The programme starts with didactics and simulation, followed by cadaveric training in a skills lab and, finally, intraoperative skills development. The latter begins with active observation in the operating theatre, where the trainee will understand the anaesthetic set-up, equipment and patient positions. The trainee should actively observe the assistant and the surgeon, then begin bedside assisting, where they learn cart positioning, arm and camera positioning, retraction and clip application. Assisting in TORS procedures is a role that cannot be overemphasised, allowing the trainee to apply their coordination skills from simulation as well as providing insight to what is needed for the surgeon at the console.
The ideal console training will involve the supervisor sitting at the main console, with the trainee at a second console. This master-slave set-up of two consoles is unique in surgical training, as it allows the trainer to point out structures and take over and hand back the controls at any time. In this way, different steps of the procedure can be performed by both surgeons in turn with smooth transitioning, and procedures can therefore be broken down into steps of varying difficulty. Furthermore, as both surgeons have the exact same view of the field, this eliminates uncertainty of either surgeon’s view, and the ability to point out using augmented reality means the field is never disturbed during these teaching scenarios.
What is the process of TORS training in the UK?
Given that many centres in the UK are offering TORS now as standard treatment, ENT trainees across the country will no doubt get exposure to these procedures during their rotations. My personal experience started in a sleep surgery unit, which then brought me somewhat fortuitously to Forli in Italy, where I managed to observe robotic surgery in action in an internationally recognised, high-output centre. This was followed by a year of head and neck training at the Royal London Hospital where I assisted and first performed procedures at the console, and then the Royal Marsden Hospital for my final year prior to CCT, where I further developed skills in TORS in both the primary and recurrent cancer settings.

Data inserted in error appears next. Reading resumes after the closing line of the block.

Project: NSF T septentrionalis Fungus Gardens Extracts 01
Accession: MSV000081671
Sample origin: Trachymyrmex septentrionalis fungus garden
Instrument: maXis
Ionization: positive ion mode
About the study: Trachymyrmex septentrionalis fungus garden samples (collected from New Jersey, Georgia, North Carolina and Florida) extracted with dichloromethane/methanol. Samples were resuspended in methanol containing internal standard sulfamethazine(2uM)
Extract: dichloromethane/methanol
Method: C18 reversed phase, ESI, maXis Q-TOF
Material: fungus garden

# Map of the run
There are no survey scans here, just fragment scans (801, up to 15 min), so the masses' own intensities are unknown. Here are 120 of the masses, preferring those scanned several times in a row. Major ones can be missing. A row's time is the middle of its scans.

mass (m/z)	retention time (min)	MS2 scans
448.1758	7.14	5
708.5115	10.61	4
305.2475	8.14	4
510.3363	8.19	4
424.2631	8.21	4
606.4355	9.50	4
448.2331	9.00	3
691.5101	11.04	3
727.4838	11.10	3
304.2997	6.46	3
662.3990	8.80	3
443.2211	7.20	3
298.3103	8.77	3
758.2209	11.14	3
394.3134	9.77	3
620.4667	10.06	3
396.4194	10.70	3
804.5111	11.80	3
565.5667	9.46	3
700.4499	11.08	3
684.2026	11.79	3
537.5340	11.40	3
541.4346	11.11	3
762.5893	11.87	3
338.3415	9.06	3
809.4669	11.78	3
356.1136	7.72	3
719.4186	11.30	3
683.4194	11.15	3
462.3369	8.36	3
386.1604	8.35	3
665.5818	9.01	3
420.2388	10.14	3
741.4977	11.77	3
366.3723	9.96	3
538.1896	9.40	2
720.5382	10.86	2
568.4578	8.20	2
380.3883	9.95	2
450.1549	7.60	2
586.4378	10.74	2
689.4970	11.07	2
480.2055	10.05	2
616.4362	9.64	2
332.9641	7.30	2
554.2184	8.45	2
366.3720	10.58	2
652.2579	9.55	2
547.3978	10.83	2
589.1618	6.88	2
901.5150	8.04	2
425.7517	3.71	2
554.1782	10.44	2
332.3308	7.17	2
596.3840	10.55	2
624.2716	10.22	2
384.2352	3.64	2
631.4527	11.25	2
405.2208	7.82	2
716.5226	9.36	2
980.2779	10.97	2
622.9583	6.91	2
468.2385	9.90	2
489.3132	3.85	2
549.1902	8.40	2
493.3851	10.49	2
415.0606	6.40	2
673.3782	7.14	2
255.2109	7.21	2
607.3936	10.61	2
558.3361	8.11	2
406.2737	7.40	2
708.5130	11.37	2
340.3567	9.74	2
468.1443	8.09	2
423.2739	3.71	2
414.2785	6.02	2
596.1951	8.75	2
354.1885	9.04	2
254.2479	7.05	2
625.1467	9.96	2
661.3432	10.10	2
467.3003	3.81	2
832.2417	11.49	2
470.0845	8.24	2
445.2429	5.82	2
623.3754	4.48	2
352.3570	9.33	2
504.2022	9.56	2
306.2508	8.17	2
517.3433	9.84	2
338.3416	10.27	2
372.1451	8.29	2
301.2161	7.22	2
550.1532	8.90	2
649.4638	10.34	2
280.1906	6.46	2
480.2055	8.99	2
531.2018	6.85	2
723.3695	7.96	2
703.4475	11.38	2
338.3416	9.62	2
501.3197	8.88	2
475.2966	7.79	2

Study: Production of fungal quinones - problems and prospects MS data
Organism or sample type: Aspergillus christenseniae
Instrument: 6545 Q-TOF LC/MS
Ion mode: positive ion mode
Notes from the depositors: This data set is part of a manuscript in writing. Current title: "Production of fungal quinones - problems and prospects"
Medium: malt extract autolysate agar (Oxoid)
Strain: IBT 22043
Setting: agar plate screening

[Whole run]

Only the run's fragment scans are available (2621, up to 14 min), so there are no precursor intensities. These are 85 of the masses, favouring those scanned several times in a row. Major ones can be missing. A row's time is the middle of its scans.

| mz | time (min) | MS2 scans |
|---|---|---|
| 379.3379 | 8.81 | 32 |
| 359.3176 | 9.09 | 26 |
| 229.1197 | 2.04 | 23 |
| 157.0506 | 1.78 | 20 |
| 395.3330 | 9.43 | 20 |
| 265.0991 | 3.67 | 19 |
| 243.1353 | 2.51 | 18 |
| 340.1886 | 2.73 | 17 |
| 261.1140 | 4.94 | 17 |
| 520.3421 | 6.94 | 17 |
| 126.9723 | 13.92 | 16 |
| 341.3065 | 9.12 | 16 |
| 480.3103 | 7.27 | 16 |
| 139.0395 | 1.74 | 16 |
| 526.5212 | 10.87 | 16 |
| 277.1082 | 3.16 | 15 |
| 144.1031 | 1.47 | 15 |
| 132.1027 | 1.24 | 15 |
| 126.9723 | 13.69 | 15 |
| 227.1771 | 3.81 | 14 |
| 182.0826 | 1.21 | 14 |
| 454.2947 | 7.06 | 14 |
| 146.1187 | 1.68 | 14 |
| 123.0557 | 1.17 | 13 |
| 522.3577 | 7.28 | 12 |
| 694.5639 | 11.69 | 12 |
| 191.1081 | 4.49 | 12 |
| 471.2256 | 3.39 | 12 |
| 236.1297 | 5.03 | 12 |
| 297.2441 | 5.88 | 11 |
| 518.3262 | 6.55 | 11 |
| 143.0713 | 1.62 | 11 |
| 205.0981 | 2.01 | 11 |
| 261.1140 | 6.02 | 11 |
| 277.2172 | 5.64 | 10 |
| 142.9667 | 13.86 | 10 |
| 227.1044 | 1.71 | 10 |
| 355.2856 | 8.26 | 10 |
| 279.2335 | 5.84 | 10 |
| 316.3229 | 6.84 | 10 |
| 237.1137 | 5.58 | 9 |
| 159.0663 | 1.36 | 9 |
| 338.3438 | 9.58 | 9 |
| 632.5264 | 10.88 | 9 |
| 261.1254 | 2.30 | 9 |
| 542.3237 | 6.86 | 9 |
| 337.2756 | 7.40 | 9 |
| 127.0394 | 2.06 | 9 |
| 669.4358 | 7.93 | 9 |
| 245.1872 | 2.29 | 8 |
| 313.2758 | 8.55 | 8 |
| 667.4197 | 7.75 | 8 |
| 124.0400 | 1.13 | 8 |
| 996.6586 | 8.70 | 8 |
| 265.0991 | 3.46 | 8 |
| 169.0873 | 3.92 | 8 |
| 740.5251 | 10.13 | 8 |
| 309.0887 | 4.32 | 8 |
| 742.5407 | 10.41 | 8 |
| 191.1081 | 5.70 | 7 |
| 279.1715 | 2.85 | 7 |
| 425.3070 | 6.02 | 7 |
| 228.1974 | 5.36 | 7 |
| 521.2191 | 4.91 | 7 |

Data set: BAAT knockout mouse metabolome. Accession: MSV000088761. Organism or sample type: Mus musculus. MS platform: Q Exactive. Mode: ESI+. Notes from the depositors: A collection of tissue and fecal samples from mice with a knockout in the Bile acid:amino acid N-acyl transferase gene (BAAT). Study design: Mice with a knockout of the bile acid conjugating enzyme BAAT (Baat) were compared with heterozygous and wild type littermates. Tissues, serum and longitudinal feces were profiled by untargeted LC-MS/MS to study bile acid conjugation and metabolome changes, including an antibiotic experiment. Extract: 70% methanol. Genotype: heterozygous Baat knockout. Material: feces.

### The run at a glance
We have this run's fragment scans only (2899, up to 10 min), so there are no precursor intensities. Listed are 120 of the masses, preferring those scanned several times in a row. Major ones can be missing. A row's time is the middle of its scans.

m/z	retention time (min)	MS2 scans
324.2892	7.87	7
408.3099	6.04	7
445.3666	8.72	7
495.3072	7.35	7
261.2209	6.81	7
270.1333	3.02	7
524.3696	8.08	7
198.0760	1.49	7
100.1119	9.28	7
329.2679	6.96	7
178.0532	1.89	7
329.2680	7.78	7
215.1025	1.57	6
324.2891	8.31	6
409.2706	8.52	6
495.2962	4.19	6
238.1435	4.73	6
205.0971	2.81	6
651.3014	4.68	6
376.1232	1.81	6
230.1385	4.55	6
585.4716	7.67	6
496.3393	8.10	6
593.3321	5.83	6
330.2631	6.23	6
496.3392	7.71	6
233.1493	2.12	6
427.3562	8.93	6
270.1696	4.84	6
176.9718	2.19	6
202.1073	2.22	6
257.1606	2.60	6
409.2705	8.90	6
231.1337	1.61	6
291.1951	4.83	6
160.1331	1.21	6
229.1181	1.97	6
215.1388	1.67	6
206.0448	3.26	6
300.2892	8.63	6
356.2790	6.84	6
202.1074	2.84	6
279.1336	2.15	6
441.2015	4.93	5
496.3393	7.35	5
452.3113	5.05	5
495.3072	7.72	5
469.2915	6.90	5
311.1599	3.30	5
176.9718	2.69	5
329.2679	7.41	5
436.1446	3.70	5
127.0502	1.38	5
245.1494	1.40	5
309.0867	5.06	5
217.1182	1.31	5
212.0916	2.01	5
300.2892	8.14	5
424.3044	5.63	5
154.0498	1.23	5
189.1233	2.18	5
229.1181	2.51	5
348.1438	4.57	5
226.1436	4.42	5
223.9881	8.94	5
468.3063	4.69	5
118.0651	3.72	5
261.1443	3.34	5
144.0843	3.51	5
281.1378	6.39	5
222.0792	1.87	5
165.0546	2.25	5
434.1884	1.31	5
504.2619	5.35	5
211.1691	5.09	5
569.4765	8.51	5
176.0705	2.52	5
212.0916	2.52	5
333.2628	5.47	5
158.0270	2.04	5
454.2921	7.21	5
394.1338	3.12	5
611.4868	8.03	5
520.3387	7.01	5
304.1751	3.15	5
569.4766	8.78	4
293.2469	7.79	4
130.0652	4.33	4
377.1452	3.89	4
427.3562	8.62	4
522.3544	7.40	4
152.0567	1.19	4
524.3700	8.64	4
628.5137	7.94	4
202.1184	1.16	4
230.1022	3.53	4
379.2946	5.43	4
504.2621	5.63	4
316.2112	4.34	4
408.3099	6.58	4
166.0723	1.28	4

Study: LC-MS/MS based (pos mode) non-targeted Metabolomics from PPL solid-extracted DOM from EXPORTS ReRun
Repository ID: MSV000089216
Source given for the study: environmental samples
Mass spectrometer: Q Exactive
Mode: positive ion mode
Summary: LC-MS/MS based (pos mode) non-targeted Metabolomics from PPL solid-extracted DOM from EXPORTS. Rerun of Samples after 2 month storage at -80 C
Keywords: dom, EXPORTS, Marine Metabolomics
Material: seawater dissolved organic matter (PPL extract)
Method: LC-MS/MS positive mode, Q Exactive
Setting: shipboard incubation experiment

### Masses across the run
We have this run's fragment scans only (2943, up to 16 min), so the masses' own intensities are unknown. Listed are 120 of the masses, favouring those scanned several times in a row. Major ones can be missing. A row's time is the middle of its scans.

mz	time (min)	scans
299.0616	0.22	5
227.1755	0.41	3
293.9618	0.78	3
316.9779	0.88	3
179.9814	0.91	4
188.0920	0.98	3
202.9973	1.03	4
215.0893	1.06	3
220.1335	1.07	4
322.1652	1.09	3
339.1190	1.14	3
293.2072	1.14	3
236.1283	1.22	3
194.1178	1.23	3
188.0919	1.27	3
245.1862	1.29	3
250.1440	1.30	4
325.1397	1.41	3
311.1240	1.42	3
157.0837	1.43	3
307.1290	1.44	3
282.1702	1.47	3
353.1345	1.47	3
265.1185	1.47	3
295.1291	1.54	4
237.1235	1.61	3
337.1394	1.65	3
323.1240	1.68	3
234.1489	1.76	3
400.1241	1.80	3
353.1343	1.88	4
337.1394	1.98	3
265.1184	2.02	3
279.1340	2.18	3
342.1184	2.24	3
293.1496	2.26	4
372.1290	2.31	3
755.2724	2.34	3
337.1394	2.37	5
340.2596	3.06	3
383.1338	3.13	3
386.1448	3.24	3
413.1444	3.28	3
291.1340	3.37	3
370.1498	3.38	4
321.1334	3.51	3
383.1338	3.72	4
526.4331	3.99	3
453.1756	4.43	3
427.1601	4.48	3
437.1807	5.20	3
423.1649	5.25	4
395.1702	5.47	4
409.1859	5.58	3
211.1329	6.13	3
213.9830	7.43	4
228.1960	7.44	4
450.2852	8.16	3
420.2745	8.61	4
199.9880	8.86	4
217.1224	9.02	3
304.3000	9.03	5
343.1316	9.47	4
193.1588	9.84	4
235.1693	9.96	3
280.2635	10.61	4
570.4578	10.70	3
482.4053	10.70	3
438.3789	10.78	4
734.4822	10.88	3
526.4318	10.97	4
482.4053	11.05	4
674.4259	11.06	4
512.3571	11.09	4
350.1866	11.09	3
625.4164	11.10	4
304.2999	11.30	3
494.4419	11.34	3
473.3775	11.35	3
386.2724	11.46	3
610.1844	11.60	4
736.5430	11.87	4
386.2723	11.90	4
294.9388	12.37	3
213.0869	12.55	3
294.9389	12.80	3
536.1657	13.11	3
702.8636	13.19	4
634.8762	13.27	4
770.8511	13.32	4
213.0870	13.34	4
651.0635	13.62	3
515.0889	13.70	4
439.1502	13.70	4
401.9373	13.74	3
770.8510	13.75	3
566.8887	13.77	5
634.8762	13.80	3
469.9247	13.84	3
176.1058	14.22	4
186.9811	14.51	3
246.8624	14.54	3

“Having a good handle on open surgery helps understanding the structures that one will be close to when approaching from ‘inside-out’”
It goes without saying that a detailed understanding of anatomy is vital when first undertaking these procedures. Having a good handle on open surgery helps understanding the structures that one will be close to when approaching from ‘inside-out’. That being said, specific textbook chapters, videos and journal articles that describe and show these procedures in detail are widely available and should be studied in detail by the trainee. In terms of skills, the most transferable skills are probably from transoral procedures (never underestimate tonsillectomy!) and any minimally invasive procedure. Those with prior experience in laparoscopic surgical procedures may recognise the similarities in using these instruments.
For trainees interested, there are courses tailored towards training specifically in TORS around the world. Unfortunately, due to the COVID-19 pandemic, many workshops and courses have been on hold. However, in the UK, the two-day intensive TORS dissection course in Newcastle has been running for six years, and offers hands-on cadaveric dissection. For more information on this please contact email@example.com.
1. McLeod IK, Melder PC. Da Vinci robot-assisted excision of a vallecular cyst: a case report. Ear Nose Throat J 2005;84(3):170-2.
2. Cammaroto G, Stringa LM, Zhang H, et al. Alternative Applications of Trans-Oral Robotic Surgery (TORS): A Systematic Review. J Clin Med 2020;9(1):201.
3. de Almeida JR, Byrd JK, Wu R, et al. A systematic review of transoral robotic surgery and radiotherapy for early oropharynx cancer: a systematic review. Laryngoscope 2014;124(9):2096-102.
4. Paleri V, Fox H, Winter S. Transoral Robotic Surgery for Oropharyngeal Cancer. ORL J Otorhinolaryngol Relat Spec 2018;80(3-4):156-70.
5. Sperry SM, O’Malley Jr BW, Weinstein GS. The University of Pennsylvania Curriculum for Training Otorhinolaryngology Residents in Transoral Robotic Surgery. ORL 2014;76(6):342-52.